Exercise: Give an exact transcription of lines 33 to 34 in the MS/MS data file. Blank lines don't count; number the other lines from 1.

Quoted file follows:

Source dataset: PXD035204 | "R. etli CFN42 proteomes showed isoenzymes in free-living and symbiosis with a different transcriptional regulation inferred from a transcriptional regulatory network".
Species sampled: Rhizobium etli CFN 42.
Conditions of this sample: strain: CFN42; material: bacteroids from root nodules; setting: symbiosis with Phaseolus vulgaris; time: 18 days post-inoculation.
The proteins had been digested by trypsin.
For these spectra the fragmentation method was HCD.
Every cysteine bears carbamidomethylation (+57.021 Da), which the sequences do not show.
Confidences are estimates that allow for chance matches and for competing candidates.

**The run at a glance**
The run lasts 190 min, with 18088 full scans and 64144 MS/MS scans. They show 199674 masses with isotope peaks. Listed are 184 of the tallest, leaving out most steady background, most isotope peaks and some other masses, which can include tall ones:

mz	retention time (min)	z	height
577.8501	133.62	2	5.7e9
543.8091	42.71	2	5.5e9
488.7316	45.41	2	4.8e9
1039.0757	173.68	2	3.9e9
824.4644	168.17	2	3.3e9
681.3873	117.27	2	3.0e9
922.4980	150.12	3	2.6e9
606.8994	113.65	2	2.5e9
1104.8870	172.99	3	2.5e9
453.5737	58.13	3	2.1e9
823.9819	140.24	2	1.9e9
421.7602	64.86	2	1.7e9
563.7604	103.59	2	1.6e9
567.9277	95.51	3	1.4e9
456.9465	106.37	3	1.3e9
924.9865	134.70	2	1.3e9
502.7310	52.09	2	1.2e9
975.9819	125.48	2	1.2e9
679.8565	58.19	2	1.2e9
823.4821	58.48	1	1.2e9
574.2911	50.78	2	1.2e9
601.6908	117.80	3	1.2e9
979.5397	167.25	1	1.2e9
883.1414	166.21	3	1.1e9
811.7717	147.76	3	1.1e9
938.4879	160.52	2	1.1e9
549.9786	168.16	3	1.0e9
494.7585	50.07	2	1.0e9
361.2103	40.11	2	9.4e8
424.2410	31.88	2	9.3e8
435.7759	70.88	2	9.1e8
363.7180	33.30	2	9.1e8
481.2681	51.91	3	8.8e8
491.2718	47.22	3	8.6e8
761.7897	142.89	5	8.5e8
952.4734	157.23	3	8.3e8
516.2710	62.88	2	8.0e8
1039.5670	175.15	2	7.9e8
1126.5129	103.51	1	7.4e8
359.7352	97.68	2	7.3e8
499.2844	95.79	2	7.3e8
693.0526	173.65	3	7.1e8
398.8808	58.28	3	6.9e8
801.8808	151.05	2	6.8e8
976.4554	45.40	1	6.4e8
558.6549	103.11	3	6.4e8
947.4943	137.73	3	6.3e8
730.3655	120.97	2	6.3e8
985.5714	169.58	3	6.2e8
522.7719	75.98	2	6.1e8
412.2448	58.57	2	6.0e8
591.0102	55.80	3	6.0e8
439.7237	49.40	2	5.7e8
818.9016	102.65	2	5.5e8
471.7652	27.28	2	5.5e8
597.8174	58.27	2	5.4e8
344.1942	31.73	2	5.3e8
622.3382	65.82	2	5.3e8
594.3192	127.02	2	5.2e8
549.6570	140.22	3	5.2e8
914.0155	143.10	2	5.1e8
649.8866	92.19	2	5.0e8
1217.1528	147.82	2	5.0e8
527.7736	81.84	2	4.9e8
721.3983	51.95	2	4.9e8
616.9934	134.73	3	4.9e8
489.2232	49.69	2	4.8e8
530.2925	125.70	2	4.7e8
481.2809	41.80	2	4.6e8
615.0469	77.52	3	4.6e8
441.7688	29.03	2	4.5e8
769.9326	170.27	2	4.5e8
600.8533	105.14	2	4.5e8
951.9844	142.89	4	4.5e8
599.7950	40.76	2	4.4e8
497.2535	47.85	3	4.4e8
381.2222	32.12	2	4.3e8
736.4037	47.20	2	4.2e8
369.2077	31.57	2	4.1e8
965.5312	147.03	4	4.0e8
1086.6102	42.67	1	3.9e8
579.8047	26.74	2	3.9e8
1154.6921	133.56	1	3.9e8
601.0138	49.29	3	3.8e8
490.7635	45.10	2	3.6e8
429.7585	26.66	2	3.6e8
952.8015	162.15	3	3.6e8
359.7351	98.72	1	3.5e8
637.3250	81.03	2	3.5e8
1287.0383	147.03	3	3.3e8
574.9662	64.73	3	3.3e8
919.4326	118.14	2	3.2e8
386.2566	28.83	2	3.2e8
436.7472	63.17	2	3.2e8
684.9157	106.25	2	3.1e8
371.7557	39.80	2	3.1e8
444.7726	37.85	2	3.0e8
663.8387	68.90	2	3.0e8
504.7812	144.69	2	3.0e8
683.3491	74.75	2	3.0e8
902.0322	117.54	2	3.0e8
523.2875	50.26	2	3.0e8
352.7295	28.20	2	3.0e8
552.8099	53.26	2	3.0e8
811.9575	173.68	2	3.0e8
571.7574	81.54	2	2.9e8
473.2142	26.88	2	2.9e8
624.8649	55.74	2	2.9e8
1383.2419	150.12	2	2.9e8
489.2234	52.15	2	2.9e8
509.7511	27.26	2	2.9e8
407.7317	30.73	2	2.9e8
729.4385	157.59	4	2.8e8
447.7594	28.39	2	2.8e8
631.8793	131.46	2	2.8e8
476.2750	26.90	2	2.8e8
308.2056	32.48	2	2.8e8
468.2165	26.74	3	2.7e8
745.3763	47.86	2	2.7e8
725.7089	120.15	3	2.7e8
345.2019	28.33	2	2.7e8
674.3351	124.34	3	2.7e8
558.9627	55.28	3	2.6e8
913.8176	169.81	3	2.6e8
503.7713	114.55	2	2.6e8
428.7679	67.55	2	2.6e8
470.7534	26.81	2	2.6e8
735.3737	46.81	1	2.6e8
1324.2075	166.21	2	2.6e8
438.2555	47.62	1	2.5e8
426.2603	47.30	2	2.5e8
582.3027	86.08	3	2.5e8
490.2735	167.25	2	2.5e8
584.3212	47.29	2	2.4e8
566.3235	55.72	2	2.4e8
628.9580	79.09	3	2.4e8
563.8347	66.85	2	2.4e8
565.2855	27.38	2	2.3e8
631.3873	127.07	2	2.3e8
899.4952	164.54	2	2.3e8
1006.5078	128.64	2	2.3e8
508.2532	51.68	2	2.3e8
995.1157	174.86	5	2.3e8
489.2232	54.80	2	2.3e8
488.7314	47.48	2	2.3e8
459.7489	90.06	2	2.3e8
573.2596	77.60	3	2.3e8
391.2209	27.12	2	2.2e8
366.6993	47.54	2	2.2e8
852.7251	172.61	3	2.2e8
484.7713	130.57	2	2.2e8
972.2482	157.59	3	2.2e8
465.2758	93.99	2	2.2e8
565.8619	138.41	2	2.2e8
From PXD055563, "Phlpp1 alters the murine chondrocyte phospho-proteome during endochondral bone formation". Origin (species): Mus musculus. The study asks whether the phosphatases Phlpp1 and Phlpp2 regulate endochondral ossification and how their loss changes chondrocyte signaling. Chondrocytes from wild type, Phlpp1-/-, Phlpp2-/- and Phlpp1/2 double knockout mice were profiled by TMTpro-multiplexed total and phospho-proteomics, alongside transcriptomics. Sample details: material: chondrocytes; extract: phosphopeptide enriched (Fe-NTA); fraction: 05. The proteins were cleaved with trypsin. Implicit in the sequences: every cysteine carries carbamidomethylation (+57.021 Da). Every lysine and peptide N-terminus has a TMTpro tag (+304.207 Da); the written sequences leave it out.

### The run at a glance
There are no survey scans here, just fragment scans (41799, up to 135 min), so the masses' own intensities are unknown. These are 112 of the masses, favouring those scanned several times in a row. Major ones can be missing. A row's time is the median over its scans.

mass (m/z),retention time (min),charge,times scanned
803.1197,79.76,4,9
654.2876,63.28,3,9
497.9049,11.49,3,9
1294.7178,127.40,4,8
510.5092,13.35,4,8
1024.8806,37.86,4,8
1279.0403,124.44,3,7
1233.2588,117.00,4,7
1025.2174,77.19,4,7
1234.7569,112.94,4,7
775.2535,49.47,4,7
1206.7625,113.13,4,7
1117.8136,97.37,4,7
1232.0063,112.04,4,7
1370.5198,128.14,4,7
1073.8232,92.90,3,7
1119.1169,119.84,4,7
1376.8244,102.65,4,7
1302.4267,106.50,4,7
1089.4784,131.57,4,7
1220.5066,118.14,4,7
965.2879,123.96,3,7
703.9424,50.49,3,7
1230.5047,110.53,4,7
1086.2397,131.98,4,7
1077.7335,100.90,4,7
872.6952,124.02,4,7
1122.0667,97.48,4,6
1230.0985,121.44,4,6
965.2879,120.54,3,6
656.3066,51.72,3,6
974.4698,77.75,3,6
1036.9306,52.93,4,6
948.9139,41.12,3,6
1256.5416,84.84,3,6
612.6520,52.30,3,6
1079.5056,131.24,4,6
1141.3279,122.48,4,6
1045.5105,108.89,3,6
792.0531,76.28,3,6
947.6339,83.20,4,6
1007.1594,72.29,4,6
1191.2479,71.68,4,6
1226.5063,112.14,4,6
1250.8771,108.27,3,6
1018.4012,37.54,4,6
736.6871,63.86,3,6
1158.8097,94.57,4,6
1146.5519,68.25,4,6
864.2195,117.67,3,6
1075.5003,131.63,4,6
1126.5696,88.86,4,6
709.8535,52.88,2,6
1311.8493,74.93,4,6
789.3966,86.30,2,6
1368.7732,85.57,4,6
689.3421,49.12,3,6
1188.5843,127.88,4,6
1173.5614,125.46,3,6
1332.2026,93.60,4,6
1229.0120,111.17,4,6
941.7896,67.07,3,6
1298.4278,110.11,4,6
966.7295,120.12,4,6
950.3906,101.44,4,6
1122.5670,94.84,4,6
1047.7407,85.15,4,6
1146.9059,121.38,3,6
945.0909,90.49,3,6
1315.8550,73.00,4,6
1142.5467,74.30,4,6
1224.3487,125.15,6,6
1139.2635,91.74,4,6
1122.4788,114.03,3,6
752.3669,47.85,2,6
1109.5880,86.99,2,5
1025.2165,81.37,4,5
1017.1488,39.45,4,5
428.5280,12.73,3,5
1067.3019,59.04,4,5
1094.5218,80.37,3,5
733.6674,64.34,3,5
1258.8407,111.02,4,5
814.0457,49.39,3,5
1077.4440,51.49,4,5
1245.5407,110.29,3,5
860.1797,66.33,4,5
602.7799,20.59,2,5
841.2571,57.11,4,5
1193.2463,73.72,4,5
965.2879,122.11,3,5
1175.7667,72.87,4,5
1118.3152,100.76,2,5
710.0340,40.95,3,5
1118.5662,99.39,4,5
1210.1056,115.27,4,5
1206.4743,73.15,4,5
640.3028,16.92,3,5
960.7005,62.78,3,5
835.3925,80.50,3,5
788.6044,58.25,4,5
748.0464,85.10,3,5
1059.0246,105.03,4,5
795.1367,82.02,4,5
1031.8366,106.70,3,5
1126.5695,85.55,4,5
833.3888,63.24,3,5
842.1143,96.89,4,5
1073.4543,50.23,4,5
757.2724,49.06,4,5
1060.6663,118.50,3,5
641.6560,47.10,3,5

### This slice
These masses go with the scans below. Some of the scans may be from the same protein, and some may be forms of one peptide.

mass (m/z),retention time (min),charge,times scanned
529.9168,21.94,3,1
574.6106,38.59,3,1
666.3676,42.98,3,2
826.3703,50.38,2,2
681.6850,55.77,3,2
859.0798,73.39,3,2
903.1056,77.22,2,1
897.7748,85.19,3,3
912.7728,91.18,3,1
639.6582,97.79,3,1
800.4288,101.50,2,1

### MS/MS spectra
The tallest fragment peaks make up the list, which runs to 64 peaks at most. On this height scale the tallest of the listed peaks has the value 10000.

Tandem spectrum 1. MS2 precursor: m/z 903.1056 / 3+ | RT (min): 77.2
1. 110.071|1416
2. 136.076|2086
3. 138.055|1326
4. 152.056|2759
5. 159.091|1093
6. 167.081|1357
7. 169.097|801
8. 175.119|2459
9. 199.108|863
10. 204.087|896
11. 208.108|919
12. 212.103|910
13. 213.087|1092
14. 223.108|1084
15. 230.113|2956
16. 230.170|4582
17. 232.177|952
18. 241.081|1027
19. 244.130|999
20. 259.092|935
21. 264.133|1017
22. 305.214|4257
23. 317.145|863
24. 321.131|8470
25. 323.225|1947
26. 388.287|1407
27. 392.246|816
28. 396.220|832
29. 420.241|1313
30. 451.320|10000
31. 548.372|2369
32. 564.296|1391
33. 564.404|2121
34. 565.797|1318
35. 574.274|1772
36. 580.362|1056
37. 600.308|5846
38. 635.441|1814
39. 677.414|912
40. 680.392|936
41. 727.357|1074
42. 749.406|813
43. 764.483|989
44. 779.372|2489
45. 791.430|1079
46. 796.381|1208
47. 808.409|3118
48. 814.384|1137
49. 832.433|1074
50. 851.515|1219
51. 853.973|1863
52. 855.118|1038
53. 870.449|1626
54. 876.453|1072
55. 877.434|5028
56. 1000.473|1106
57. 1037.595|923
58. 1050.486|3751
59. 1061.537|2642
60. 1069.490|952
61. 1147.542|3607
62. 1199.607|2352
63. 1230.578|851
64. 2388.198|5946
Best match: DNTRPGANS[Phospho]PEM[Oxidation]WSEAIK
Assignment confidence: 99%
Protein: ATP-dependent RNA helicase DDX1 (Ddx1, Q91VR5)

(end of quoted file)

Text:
979.5397	167.25	1	1.2e9
883.1414	166.21	3	1.1e9